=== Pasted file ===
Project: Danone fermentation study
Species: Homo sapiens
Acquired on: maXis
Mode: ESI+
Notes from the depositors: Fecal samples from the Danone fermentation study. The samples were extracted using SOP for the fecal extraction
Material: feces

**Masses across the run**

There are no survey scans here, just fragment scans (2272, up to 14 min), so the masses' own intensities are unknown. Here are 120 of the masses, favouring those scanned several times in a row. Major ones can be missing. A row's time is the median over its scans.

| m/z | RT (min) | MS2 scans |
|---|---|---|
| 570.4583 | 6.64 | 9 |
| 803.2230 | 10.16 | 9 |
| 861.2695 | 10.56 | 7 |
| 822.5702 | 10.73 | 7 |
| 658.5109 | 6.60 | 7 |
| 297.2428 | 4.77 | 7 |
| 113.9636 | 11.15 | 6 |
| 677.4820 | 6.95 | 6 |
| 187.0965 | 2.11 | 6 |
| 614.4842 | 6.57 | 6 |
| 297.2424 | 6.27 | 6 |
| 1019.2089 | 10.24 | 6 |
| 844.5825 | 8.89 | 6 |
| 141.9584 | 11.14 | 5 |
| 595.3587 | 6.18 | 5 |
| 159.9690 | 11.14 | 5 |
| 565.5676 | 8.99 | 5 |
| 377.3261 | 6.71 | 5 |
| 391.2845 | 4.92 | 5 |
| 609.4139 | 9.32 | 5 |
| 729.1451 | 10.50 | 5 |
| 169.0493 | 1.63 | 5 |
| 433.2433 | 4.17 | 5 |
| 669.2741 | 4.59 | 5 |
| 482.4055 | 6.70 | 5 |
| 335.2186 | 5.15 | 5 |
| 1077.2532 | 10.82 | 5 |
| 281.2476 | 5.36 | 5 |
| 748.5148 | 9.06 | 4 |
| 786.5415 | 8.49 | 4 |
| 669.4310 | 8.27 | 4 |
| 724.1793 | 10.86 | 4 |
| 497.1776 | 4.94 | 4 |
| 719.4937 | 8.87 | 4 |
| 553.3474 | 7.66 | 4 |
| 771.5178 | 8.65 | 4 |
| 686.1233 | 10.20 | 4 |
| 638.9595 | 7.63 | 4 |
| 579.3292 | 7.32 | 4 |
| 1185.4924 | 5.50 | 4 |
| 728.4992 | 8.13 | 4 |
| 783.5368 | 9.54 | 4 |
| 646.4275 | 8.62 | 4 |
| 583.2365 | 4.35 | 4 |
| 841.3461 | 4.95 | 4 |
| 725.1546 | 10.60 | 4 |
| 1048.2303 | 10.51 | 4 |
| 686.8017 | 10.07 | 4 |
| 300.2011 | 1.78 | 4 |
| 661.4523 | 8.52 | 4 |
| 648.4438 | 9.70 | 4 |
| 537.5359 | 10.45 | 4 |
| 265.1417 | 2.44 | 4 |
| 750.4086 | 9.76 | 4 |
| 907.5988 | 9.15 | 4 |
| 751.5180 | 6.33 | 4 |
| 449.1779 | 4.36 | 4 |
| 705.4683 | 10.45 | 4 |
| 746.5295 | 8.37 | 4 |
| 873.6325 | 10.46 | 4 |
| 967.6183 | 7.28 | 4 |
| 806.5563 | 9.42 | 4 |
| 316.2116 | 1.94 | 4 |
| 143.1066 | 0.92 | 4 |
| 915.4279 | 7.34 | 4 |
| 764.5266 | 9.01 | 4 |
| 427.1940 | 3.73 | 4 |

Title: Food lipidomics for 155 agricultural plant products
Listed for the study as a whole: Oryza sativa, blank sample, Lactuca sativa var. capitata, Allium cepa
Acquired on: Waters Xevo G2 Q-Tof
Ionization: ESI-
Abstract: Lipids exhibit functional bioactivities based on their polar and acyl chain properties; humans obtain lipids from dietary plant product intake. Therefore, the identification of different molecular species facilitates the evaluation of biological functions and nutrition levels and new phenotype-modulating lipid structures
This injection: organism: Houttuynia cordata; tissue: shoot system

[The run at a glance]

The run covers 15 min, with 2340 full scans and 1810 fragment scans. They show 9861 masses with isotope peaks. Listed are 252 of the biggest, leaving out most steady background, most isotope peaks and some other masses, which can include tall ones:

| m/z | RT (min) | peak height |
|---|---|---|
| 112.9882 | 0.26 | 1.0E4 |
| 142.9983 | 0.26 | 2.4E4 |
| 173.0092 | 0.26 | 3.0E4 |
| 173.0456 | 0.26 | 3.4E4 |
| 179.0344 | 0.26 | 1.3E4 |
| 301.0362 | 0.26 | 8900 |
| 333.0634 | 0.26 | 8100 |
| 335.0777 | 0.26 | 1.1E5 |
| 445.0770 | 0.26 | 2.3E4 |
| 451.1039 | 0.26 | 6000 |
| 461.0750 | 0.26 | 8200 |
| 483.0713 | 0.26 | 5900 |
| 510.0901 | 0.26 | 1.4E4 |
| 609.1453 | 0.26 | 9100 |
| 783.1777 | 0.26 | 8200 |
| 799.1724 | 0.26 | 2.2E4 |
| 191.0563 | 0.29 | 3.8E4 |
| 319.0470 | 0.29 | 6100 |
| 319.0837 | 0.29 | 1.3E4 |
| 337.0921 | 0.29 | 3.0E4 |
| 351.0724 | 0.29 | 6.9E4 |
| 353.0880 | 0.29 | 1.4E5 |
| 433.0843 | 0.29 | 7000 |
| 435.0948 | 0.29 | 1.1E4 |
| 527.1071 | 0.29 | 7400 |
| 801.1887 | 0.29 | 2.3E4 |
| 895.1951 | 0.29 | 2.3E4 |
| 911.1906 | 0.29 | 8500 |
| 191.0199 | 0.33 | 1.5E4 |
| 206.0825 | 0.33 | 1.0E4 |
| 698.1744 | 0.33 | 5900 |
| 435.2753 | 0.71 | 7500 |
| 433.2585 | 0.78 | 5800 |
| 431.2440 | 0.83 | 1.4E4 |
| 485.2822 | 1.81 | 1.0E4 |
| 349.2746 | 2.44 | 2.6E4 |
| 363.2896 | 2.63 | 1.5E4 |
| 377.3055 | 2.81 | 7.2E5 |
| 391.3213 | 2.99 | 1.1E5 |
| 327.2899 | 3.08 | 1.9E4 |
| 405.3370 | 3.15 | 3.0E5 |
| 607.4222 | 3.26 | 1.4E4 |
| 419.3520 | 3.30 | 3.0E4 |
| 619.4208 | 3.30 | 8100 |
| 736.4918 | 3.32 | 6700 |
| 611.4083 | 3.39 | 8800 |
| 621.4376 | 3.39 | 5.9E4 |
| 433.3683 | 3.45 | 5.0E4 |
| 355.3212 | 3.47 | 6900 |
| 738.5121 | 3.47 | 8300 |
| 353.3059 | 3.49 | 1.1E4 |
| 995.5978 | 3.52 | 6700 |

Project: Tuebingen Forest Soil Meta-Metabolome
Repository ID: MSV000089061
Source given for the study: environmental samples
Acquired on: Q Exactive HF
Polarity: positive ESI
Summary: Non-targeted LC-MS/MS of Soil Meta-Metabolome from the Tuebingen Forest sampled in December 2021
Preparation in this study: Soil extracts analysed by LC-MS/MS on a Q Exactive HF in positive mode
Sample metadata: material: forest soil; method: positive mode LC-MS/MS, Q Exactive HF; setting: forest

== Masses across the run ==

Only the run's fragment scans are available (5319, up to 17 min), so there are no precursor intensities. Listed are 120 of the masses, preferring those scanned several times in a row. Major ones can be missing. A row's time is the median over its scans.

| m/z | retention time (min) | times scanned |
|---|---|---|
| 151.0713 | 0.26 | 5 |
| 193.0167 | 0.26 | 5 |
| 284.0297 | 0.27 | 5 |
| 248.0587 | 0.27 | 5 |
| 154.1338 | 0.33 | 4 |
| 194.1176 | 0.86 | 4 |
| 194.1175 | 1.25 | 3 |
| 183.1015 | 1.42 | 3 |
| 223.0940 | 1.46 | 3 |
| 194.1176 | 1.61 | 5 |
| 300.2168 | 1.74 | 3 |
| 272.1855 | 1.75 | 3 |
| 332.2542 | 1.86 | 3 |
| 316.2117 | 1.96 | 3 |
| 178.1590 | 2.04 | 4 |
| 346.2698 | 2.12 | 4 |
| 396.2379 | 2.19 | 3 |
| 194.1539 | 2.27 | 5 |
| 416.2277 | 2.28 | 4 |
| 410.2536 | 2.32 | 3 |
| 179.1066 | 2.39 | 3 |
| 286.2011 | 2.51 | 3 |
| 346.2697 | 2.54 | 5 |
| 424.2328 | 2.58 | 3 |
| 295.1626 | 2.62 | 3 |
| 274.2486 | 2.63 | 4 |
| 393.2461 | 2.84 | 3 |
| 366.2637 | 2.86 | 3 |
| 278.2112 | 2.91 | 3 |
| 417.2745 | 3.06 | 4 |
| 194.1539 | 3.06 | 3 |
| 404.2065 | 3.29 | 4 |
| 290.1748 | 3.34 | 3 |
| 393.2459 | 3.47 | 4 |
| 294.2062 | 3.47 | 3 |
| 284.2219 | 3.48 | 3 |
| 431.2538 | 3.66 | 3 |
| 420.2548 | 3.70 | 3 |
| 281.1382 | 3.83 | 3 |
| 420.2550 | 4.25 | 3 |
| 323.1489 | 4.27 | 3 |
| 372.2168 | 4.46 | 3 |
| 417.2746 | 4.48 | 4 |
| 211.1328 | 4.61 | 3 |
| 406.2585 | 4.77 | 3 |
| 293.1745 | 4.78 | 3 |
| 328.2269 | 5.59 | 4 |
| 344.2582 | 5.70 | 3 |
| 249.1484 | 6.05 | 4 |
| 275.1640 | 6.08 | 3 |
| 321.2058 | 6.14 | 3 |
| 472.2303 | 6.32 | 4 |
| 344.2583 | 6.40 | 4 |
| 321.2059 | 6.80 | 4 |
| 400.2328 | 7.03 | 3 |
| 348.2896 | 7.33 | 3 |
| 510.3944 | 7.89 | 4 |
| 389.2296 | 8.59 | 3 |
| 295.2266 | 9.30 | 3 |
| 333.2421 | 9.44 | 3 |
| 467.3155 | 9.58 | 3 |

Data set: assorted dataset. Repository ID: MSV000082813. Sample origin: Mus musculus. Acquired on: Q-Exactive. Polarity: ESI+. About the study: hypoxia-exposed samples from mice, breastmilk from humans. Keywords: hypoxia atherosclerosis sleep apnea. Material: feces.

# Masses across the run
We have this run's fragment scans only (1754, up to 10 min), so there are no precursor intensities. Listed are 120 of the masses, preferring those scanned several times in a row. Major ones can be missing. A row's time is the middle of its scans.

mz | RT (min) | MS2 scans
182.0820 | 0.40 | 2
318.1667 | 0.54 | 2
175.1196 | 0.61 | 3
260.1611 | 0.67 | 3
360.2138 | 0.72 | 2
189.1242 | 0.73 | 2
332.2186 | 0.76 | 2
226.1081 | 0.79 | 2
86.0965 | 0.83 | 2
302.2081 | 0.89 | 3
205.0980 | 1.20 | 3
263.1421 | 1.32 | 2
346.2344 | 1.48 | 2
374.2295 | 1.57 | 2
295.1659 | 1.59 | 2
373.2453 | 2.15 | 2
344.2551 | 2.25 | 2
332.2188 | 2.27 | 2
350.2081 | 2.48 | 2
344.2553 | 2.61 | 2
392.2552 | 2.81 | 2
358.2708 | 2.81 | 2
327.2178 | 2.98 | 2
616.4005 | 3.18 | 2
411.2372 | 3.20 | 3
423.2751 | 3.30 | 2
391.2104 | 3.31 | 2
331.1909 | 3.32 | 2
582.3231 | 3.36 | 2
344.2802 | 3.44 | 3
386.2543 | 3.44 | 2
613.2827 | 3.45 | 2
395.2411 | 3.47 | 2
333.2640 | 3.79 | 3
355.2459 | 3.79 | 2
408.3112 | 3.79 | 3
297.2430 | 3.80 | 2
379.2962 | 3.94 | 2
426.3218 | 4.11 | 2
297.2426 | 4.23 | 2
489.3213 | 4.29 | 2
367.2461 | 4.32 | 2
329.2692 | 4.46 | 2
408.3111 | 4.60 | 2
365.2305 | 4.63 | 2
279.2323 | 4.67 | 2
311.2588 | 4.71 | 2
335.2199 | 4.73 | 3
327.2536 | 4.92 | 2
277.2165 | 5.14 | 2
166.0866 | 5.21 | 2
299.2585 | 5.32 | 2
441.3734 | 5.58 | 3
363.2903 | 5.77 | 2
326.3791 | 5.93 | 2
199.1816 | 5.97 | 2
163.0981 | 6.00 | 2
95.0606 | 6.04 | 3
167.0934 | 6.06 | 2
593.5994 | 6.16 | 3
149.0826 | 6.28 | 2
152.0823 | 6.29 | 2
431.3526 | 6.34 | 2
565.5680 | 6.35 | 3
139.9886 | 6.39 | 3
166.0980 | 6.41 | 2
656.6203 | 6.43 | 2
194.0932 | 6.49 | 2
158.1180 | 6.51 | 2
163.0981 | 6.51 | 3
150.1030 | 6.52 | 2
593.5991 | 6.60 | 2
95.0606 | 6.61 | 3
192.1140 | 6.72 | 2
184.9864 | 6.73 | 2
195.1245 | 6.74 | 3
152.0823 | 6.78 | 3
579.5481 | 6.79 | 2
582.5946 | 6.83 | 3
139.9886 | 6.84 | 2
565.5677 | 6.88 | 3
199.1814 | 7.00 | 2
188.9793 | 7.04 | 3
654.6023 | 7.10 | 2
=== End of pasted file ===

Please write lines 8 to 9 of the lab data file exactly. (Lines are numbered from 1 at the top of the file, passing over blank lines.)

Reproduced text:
There are no survey scans here, just fragment scans (2272, up to 14 min), so the masses' own intensities are unknown. Here are 120 of the masses, favouring those scanned several times in a row. Major ones can be missing. A row's time is the median over its scans.

| m/z | RT (min) | MS2 scans |